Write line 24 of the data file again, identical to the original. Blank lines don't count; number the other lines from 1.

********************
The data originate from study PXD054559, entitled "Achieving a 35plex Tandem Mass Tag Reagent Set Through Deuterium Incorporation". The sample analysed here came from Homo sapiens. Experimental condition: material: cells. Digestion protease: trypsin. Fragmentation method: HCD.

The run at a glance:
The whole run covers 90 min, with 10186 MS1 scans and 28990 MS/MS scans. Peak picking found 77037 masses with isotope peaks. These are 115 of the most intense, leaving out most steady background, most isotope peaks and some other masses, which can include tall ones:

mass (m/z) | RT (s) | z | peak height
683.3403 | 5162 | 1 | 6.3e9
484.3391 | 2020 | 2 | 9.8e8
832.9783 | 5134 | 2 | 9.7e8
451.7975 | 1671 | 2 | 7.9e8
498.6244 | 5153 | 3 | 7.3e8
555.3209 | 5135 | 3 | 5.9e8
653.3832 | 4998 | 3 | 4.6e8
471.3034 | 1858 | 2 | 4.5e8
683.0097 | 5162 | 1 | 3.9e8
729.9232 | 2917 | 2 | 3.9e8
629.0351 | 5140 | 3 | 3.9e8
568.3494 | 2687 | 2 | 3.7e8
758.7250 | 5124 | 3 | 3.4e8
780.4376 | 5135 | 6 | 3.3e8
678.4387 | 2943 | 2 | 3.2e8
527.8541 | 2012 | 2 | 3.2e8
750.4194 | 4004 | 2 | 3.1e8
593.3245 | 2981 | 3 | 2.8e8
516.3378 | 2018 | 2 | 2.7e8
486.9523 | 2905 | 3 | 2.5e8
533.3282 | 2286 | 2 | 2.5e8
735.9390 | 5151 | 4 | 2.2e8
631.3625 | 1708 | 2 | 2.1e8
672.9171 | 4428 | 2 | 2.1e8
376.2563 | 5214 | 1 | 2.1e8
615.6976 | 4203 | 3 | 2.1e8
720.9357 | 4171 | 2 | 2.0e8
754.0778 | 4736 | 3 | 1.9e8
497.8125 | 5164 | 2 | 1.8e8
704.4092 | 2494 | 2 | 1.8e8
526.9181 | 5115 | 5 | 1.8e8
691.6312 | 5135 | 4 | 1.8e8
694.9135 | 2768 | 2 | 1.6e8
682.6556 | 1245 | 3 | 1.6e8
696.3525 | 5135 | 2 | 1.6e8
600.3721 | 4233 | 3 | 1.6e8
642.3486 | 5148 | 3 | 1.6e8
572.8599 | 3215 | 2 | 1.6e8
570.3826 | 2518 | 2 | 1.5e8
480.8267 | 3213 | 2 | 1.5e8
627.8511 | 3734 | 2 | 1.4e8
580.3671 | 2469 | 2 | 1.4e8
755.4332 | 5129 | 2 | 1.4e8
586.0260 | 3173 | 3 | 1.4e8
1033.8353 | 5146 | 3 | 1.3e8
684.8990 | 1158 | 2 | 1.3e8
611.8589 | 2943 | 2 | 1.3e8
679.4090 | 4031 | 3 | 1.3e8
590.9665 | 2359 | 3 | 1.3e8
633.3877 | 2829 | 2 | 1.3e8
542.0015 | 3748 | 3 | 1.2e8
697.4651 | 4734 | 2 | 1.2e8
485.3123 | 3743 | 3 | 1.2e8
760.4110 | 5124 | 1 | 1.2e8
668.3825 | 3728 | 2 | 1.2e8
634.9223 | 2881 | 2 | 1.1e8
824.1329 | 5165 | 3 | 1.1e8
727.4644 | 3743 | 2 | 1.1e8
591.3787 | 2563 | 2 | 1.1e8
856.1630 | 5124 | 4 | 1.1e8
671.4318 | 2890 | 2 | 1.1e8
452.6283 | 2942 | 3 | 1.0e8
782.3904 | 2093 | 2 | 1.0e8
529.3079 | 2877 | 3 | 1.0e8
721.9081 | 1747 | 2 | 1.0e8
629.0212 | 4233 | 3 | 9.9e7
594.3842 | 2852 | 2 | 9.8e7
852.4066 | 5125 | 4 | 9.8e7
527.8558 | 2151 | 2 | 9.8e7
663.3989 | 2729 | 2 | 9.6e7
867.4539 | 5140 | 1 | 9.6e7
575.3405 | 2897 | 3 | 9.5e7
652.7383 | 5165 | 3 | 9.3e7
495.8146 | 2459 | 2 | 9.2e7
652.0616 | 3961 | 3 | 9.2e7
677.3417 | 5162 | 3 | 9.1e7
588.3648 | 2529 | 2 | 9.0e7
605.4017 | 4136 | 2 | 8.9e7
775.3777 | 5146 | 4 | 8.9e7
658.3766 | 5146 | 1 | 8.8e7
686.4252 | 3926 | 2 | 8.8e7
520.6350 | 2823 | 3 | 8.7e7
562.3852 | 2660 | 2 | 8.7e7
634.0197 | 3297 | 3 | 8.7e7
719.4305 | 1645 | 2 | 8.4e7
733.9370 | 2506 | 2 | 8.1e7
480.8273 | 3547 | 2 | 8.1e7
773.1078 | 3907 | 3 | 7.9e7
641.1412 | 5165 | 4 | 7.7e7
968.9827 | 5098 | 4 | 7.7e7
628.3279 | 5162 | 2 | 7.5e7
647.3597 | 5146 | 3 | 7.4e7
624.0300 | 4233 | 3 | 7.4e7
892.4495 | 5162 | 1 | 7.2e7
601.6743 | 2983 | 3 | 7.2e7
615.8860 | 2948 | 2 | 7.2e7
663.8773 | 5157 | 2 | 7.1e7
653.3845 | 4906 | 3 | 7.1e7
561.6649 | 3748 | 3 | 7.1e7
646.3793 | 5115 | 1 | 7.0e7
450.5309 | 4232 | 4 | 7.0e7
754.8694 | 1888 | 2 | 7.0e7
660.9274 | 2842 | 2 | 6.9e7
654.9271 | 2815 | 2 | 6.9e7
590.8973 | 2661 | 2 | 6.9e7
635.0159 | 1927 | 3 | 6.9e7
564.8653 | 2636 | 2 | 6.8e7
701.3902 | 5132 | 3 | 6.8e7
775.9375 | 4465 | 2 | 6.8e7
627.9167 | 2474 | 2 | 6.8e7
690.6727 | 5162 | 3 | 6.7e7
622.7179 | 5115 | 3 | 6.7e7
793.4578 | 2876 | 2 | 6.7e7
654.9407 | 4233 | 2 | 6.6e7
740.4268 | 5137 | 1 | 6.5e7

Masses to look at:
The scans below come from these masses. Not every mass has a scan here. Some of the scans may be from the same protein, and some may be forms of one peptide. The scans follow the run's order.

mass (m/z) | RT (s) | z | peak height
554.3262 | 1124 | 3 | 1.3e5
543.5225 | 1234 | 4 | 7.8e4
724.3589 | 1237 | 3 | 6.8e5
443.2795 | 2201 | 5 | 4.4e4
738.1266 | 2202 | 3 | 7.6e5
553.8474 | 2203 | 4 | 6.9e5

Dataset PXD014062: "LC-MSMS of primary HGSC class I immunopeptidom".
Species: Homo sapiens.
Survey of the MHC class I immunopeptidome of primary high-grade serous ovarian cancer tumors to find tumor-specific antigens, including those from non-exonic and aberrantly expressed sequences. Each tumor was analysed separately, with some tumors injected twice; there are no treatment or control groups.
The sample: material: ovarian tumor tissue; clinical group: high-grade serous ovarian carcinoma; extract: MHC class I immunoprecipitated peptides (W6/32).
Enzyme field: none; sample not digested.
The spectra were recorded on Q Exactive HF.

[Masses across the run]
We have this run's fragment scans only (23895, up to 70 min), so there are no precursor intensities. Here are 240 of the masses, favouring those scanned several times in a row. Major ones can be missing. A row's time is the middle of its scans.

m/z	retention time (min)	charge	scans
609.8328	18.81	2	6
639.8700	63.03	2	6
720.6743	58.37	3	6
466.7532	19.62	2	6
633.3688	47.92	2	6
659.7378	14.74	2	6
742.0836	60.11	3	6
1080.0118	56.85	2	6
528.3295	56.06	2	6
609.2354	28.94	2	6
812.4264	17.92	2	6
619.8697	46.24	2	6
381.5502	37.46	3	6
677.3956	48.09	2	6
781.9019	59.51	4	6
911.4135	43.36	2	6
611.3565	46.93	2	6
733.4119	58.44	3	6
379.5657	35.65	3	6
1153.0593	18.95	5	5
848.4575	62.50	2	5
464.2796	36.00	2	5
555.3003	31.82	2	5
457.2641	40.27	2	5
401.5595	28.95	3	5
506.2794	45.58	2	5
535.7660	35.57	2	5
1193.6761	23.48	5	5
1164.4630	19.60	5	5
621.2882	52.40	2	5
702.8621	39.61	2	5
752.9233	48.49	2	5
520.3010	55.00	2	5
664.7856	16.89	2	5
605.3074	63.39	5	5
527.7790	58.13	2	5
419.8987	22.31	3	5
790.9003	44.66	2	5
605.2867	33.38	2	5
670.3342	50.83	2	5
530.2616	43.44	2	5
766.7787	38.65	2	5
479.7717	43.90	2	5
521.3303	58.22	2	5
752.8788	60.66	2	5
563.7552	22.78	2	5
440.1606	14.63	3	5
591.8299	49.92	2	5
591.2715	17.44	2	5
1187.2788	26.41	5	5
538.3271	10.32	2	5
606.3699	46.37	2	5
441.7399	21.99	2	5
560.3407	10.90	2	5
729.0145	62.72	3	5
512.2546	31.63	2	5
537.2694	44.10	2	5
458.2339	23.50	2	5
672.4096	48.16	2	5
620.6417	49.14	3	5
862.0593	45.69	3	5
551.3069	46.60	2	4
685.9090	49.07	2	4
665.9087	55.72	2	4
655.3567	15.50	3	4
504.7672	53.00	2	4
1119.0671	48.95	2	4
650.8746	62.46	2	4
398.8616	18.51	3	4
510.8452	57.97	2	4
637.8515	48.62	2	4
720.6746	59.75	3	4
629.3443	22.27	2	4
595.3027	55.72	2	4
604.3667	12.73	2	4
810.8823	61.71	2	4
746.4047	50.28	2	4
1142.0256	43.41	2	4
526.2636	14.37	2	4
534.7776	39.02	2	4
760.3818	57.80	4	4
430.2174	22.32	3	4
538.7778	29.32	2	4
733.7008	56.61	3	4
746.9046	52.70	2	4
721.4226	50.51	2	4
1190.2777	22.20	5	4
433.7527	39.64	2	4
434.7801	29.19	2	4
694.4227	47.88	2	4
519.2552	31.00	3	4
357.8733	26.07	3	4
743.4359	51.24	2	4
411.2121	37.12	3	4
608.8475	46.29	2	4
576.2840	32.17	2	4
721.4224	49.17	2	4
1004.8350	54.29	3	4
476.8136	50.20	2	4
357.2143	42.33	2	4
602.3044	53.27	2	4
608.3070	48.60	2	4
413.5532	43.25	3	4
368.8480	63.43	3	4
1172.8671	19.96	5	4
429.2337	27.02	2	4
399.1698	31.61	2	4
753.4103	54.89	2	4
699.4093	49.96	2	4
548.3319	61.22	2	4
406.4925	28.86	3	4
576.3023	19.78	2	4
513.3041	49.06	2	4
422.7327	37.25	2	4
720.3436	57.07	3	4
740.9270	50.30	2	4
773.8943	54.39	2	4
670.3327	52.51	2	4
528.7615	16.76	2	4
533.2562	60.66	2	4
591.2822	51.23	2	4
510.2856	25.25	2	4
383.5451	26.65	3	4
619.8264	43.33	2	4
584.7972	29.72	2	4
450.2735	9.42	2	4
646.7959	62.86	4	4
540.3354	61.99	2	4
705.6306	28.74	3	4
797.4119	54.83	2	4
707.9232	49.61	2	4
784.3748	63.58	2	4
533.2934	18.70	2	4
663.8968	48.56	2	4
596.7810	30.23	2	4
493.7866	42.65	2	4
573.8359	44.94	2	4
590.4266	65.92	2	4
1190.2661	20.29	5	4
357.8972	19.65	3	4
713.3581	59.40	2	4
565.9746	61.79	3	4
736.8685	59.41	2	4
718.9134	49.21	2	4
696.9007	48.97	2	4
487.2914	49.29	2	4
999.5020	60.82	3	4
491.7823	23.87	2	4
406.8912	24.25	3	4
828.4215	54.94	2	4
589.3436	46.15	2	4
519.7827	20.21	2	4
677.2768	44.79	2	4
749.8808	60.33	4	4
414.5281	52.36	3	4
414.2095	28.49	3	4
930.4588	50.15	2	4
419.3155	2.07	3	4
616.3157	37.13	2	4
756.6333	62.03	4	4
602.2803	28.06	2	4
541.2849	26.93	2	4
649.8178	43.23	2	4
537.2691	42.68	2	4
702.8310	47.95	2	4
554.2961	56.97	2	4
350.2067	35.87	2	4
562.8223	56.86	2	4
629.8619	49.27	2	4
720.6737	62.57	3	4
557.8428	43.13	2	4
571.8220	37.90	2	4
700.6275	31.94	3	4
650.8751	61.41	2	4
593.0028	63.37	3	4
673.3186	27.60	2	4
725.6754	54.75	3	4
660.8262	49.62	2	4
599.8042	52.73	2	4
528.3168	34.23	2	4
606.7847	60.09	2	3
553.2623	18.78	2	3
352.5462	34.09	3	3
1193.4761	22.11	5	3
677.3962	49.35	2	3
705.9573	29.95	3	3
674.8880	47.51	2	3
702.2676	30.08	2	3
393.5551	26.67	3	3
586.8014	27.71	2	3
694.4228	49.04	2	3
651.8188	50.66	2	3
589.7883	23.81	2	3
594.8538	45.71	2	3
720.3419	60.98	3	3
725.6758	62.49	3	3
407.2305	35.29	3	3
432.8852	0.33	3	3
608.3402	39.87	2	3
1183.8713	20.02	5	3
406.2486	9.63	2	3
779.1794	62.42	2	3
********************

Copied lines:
486.9523 | 2905 | 3 | 2.5e8